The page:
diminished. and that's not quite sort of the death of truth. but i think it's just as insidious because when there are no consequences to lying accountability is diminished as well. and that's really what's going on with the president's sort of torrent of falsehoods is that he's looking for ways to not be held accountable. if you can't agree on what's truly happened, then how can you decide if your leader is doing a good job. and if you can't decide they're doing a good job, then what kind of democracy do you have left? >> studies show it's very difficult for people to tell lies from the truth. the brain first has to accept the lie as a truth and then make a judgment to discard it as false. the first part is natural to the brain. the second part can be disrupted. so people can end up believing the lie. so how do journalists and thinkers overcome that? >> well, i think it's important
to keep calling it out and keep making it clear when something isn't true, and i think it's important to stay outraged. so a lot of times i see people rolling their eyes and sort of saying oh, that's just trump being hyperbolic when in fact he's lying about something. so i think it's important to continue to say that and not get lulled into this idea that this is normal. i think one of the problems like you said, people believe it and then they repeat it. oftentimes when you're trying to have a conversation perhaps on your show or another show and you're talking to somebody who is just, they're not actually having debate. they're not actually talking about facts, they're just saying things that aren't true, jow spend your entire time -- >> you know how frustrating that is for me. you've been here when we've had some of those arguments. that's why this whole theory of people have to believe the lie first. it has to be true and then you have to sort of think about it and say, okay, that's not real, and that part as i said can be
disrupted. that's why i like to shut it down right as it's happening or fact check people in realtime before they continue on with the lie. and i think that's important to do. people get upset and say, oh, well you're shutting down my right to speak. no, you're lying to people and i understand the process of repeating and people will believe it. >> i recommend a book called "on tyranny" by timothy snider. they try to destroy truth, and they don't want there to be any truth. they want everybody to be fighting with each other and turning against each other and eventually tuning out because they get to this point where they say this is too much spectacle. this is what putin does. there's too much spectacle, and we're going to get mad at each other and stop expecting anything from the government. that's what trump is doing. >> it's cleary a strategy.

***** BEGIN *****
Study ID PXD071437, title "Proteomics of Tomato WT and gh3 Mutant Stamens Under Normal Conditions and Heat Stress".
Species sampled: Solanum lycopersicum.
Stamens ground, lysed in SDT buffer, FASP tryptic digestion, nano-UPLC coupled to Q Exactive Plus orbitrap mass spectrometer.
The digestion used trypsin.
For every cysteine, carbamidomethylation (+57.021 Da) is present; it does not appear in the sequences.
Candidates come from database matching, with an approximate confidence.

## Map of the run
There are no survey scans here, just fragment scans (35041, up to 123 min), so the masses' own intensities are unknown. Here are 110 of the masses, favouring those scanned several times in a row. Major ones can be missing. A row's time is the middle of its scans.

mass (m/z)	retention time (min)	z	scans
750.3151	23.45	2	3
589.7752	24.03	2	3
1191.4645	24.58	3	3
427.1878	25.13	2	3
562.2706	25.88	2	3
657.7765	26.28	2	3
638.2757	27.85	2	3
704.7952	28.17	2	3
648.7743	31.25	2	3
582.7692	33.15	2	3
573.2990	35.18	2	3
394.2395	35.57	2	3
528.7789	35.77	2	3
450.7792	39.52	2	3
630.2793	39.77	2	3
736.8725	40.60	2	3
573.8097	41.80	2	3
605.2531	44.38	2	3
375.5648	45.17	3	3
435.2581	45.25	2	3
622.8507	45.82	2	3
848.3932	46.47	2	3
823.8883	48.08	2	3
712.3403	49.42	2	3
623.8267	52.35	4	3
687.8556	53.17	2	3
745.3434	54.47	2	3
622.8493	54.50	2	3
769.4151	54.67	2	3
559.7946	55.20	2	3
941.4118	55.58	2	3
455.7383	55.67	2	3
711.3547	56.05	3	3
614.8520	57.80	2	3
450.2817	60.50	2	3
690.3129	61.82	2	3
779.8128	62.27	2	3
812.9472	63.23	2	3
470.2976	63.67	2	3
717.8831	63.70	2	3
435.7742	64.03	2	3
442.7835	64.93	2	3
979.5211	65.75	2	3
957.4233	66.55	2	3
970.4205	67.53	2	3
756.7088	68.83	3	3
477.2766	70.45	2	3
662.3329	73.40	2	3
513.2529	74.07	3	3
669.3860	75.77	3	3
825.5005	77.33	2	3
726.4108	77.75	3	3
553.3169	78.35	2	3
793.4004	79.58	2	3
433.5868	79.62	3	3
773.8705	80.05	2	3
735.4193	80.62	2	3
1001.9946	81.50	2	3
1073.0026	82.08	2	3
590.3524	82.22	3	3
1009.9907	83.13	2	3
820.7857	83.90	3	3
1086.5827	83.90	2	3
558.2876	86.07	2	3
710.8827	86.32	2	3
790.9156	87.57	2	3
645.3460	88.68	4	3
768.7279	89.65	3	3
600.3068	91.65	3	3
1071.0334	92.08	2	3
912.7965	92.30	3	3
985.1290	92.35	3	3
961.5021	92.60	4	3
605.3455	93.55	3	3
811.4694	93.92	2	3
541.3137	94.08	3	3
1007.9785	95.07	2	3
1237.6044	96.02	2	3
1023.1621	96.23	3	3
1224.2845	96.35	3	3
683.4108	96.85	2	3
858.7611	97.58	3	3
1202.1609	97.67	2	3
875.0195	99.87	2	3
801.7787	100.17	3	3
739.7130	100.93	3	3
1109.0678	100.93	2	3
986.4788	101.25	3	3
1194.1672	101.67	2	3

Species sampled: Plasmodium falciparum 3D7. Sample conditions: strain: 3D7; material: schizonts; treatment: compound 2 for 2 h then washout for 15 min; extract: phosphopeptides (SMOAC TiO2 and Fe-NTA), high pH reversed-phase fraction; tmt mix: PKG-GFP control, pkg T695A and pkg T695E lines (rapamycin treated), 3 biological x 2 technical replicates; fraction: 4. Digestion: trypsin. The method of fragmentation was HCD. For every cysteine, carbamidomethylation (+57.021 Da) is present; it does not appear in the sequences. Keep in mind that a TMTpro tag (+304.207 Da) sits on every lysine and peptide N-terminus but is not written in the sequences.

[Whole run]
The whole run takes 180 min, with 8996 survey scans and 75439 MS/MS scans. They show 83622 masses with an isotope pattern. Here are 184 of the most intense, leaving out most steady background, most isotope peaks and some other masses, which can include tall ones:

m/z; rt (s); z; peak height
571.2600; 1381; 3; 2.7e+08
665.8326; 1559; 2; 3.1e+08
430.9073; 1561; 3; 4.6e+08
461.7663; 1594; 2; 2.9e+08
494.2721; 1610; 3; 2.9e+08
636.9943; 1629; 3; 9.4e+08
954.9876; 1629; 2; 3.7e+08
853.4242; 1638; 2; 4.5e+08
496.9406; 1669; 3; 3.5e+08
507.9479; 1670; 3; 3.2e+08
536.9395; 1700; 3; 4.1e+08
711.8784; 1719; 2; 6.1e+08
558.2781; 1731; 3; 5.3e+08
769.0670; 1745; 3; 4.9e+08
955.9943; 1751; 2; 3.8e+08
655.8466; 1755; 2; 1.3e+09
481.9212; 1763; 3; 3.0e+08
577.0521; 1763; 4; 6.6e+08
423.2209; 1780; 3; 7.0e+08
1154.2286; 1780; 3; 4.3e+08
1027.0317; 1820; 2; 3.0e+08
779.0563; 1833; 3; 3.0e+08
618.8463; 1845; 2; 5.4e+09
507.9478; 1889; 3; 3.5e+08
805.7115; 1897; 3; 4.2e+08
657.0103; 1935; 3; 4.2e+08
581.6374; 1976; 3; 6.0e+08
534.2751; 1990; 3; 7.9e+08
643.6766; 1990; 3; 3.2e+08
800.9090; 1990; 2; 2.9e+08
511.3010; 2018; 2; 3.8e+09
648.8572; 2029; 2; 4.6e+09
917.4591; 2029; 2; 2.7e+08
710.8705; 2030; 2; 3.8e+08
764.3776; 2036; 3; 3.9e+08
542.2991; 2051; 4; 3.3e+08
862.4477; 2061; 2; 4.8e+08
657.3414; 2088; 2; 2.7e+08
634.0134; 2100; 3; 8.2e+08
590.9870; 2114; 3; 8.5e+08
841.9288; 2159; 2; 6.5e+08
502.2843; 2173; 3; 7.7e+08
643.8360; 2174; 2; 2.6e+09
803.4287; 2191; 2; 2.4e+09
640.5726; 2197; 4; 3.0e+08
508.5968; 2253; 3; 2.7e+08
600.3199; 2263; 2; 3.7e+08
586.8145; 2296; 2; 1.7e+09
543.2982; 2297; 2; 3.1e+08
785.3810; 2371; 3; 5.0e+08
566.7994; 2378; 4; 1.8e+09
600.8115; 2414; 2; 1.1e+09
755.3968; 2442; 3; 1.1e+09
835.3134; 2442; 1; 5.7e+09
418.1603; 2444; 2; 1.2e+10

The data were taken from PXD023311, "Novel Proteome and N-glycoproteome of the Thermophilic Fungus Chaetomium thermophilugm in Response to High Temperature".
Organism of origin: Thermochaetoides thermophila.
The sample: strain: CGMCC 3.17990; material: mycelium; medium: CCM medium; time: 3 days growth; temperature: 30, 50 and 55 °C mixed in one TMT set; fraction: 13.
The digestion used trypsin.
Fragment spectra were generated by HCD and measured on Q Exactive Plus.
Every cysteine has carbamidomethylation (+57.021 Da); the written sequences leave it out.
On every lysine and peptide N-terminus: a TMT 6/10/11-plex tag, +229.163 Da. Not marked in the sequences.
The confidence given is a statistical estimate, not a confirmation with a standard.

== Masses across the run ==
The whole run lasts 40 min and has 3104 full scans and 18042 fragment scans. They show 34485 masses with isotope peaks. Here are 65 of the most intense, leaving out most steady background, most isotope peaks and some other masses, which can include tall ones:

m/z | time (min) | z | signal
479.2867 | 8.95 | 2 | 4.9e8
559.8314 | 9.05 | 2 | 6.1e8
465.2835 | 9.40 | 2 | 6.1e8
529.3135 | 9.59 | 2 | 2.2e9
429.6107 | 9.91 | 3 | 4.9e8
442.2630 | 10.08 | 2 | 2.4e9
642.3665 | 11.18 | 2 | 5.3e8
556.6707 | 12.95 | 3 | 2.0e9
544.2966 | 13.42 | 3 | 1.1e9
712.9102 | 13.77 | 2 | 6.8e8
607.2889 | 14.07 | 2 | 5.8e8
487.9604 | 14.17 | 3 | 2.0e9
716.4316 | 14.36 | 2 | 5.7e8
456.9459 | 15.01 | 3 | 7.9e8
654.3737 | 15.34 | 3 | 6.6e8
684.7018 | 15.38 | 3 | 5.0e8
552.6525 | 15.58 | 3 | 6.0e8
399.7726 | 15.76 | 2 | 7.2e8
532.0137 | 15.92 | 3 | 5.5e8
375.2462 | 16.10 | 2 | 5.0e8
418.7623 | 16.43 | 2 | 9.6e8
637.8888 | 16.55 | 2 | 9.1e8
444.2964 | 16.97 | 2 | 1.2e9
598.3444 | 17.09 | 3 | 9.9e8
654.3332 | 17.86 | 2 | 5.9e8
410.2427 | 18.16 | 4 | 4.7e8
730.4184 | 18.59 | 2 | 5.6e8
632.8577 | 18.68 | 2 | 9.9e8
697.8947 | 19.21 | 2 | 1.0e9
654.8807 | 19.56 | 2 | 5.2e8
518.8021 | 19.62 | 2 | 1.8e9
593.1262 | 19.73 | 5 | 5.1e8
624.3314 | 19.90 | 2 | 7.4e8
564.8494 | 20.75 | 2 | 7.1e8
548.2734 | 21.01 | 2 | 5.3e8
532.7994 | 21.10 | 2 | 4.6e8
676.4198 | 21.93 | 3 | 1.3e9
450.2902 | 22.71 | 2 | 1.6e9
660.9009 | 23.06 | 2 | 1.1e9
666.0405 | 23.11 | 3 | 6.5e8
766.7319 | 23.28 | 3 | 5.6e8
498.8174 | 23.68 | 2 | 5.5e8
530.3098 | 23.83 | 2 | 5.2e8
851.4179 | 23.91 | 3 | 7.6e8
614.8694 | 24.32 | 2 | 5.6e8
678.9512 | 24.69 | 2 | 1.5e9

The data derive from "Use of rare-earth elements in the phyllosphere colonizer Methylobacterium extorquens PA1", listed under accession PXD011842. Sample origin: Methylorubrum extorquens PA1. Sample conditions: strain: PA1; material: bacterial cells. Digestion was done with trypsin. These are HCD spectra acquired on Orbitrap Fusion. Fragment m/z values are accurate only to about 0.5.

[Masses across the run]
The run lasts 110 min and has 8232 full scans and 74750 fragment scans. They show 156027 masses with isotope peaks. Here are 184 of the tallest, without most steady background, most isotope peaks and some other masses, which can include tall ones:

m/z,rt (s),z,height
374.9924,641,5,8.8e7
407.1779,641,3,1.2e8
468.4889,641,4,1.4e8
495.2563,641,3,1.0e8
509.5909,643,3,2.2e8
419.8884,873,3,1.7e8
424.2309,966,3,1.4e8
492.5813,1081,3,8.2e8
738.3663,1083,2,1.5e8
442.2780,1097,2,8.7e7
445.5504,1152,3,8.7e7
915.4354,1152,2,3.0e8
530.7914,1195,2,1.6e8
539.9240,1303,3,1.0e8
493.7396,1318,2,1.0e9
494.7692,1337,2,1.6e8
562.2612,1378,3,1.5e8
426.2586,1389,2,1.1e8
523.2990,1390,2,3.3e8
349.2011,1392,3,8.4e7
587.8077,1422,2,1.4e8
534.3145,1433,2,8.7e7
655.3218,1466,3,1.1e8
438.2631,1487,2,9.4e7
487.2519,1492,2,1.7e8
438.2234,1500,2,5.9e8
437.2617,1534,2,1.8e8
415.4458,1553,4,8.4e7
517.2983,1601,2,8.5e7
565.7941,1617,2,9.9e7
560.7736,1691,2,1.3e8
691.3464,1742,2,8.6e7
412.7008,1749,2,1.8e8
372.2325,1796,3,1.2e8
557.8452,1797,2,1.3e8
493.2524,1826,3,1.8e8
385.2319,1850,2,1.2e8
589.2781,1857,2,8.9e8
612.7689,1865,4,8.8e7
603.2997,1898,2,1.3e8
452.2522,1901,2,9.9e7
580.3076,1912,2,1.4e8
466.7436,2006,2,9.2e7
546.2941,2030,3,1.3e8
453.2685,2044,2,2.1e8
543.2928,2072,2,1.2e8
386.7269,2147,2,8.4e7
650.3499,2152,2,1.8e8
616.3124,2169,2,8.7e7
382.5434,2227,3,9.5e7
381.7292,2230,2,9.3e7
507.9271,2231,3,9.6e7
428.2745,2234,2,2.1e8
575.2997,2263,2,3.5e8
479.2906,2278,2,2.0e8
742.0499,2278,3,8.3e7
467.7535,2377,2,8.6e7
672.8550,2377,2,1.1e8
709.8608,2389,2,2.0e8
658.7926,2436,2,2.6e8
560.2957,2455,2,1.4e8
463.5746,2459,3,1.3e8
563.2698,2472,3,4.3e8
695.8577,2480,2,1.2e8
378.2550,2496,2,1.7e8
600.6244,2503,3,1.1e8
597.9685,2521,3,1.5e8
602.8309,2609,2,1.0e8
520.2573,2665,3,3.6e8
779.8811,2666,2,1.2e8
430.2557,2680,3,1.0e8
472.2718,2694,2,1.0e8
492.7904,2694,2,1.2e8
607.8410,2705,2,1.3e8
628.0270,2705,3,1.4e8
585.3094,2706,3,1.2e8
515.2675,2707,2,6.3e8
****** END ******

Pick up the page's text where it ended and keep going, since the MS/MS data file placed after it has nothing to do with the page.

>> yeah, i think it's wrong to think he's too dumb, which i hear people saying. he's too dumb to do that. i think he understands what he's doing. it's true he has a distorted reality but i also think he knows the things he can say and it doesn't matter. >> she outlines a pattern where trump uses to gaslight america. step one, stake a claim on a fringe issue, step two advance and deny which is what trump does when he says things people are saying. and step three, create suspense, and step four discredit the apopants. step five, declare a victory. so if we can outline a pattern, identify what the president is doing, why cent we stop it? >> because he keeps doing it. he understands the power of repetition very much.
you know, if you keep saying that you won the biggest electoral landslide in decades, if you keep saying that the tax cut was the biggest tax cut in history, that is going to stick eventually with some people. especially if the falsehood is in keeping with someone's pre-existing political believes. if you're inclined for instance to believe that immigrants have a detrimental impact on the american economy or american society, then you might be inclined to believe it when the president says that, you know, millions of them voted illegally in the election, even though there's no evidence to that effect. so i think he understands the kind of rhythm of how he keeps doing this. what's also important in this context, remember, is that affirming, accepting or even defending trump's falsehoods is not necessarily about conviction of -- in that fact. it's about allegiance. it's about standing by your guy.
and that's the quality trump prizes above all else which is loyalty. >> and i've been watching that happen for the last three years. i think it's astute you said that. i think it's fair to say this presidency is a great experiment as well. the question is and i want to ask my historian douglas brinkly can we survive it.